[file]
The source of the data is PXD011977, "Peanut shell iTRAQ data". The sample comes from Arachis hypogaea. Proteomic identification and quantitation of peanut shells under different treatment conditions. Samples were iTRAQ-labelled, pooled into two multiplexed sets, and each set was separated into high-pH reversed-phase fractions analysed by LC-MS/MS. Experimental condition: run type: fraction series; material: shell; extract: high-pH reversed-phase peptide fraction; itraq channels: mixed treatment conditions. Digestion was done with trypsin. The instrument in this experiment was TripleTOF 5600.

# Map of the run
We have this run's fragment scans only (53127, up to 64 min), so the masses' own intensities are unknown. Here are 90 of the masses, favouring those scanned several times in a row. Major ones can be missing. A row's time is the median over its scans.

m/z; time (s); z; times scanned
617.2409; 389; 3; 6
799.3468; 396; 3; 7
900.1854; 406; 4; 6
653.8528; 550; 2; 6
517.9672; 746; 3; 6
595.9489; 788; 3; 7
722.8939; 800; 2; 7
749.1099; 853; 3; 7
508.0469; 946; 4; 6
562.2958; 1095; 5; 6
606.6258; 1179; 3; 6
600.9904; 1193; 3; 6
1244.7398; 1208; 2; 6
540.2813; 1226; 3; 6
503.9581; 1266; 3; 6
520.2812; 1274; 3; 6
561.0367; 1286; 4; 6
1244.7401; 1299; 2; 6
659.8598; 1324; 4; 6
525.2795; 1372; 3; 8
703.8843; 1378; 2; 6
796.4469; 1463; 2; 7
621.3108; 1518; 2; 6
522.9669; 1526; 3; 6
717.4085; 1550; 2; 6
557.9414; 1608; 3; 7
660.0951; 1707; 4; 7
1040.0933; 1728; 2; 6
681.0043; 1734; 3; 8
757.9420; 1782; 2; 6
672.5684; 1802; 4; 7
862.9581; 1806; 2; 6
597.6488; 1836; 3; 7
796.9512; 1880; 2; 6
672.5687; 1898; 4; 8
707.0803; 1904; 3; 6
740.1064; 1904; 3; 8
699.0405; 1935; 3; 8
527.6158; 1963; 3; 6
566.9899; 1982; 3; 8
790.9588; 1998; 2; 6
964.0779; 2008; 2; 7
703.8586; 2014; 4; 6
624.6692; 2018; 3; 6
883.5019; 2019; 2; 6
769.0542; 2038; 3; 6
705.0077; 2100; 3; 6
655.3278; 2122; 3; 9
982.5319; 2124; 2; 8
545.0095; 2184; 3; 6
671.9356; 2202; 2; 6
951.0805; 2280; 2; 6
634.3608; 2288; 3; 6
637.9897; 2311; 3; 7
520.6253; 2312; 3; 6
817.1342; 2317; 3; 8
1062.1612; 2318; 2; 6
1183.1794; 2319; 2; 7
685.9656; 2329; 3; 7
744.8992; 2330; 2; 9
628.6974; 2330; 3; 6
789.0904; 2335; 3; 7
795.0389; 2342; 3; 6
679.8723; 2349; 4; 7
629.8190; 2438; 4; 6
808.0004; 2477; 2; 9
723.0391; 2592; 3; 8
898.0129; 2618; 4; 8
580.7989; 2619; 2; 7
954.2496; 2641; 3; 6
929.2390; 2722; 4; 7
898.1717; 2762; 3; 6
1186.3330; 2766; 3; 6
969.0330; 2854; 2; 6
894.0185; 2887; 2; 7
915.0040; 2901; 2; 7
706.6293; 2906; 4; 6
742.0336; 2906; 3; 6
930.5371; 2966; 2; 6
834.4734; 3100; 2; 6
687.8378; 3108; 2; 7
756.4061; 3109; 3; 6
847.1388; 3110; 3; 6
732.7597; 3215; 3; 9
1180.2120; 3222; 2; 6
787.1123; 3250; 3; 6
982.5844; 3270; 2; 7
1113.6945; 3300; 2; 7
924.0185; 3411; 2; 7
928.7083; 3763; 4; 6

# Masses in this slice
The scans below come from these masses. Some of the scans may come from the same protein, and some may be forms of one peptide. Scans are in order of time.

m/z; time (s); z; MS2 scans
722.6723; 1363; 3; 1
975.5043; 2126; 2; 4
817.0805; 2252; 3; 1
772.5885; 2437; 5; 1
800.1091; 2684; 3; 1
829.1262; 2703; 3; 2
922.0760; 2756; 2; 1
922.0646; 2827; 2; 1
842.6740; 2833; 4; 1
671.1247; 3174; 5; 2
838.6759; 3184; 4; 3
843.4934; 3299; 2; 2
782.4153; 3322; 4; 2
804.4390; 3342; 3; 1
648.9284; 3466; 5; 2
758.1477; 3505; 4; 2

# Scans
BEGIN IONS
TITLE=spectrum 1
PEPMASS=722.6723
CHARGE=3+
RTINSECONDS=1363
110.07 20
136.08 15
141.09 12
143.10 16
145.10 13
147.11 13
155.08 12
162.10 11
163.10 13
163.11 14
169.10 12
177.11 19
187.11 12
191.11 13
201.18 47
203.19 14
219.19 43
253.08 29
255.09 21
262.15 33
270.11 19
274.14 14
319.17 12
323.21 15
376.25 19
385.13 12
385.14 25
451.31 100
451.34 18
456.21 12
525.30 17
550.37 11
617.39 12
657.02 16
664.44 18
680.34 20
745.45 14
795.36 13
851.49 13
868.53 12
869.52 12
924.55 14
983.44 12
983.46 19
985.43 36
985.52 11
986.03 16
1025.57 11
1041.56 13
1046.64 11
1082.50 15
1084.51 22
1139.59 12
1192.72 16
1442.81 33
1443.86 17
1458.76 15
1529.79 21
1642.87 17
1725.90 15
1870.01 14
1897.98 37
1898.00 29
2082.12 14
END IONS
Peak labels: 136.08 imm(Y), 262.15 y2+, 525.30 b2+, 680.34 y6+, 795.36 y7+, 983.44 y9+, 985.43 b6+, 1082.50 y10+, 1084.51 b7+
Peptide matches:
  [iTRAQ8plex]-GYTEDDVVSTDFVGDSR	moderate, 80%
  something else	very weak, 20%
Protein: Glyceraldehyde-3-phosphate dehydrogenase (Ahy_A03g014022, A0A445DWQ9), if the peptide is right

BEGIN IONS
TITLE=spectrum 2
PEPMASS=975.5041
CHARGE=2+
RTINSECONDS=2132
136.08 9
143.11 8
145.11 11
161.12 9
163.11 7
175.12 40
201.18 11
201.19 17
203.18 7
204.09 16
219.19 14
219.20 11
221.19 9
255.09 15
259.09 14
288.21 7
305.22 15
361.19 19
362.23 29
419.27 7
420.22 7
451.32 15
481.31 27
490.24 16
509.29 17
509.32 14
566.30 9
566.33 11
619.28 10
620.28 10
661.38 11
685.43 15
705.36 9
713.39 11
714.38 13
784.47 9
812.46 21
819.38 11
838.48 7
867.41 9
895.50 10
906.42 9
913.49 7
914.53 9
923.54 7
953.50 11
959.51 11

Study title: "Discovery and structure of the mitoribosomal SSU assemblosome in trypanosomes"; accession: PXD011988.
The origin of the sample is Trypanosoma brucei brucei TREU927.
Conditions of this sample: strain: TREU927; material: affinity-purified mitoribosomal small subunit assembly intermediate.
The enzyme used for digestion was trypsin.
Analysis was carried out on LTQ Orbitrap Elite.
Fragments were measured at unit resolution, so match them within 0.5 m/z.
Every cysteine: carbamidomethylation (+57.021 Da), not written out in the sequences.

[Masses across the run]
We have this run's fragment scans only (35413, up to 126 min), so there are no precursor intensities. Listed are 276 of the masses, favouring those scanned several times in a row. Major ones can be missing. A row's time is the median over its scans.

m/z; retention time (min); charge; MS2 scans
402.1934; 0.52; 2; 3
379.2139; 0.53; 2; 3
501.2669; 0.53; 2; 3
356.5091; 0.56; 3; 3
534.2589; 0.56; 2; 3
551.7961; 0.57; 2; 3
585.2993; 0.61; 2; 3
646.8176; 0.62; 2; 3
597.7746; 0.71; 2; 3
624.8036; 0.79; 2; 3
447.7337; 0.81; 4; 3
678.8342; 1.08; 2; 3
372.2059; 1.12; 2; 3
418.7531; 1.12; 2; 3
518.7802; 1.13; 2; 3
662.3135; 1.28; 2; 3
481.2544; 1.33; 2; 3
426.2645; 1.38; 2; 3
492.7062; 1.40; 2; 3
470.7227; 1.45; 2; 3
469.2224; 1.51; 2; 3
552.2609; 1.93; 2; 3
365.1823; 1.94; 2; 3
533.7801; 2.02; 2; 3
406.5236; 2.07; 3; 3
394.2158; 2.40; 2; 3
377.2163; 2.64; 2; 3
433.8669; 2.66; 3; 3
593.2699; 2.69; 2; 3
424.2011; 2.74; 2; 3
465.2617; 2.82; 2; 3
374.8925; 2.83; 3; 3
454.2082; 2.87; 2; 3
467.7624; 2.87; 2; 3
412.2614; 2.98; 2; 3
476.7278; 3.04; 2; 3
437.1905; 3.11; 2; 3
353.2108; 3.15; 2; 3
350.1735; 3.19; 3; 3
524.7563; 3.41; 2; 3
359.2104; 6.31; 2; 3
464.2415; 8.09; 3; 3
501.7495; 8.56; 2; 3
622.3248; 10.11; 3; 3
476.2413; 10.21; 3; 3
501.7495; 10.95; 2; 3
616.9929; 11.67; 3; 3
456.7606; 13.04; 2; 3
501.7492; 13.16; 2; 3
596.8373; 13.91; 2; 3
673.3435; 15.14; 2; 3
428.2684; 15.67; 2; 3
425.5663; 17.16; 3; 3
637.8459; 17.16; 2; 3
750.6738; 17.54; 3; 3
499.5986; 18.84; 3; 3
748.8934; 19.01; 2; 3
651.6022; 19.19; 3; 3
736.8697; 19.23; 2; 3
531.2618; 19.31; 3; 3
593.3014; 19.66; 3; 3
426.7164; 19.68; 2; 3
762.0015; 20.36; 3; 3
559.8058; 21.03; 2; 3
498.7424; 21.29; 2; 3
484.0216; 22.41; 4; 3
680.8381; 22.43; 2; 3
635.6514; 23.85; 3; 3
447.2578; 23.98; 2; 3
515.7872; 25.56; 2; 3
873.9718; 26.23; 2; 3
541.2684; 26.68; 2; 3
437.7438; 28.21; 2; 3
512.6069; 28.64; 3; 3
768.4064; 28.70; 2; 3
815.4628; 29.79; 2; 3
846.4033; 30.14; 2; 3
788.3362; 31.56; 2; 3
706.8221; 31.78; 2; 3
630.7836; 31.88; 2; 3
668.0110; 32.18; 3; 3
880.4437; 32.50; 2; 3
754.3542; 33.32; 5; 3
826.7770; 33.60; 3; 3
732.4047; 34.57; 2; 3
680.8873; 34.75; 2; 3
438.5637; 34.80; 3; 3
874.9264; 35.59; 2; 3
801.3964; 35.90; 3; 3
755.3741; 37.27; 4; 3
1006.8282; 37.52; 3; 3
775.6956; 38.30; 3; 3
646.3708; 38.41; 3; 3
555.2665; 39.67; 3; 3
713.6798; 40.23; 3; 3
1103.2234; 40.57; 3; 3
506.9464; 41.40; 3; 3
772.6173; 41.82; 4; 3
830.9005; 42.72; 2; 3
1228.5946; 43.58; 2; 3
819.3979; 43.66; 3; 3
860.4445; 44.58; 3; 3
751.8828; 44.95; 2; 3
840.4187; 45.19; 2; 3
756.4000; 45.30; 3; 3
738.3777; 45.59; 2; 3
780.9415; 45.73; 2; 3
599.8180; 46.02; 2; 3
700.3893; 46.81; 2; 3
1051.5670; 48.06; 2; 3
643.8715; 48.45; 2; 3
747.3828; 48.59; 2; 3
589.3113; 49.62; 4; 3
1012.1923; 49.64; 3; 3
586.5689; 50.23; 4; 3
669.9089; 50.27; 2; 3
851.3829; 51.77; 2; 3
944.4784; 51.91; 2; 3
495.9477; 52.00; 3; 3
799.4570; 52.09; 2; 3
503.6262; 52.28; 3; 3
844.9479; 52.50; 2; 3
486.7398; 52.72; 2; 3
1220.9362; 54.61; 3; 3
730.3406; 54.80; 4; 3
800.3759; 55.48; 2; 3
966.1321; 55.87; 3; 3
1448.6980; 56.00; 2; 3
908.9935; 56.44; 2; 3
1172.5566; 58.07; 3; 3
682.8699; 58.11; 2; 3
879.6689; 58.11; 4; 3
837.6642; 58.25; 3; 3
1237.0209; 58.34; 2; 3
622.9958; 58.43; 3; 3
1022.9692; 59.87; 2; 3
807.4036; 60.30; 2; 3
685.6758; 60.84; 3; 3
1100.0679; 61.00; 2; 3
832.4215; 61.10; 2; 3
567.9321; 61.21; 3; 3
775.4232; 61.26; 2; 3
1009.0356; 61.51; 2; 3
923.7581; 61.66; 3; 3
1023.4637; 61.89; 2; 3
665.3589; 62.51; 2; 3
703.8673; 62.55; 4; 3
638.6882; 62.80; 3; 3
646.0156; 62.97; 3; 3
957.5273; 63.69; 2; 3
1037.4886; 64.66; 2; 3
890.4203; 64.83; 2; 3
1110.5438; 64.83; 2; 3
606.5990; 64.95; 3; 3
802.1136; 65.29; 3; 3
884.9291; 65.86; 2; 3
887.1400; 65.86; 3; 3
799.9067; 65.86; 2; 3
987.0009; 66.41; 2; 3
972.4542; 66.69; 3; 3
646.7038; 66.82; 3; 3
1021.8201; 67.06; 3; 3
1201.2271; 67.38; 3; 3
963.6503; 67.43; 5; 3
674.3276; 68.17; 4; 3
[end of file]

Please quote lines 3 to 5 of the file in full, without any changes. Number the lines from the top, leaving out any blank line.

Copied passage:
We have this run's fragment scans only (53127, up to 64 min), so the masses' own intensities are unknown. Here are 90 of the masses, favouring those scanned several times in a row. Major ones can be missing. A row's time is the median over its scans.

m/z; time (s); z; times scanned
617.2409; 389; 3; 6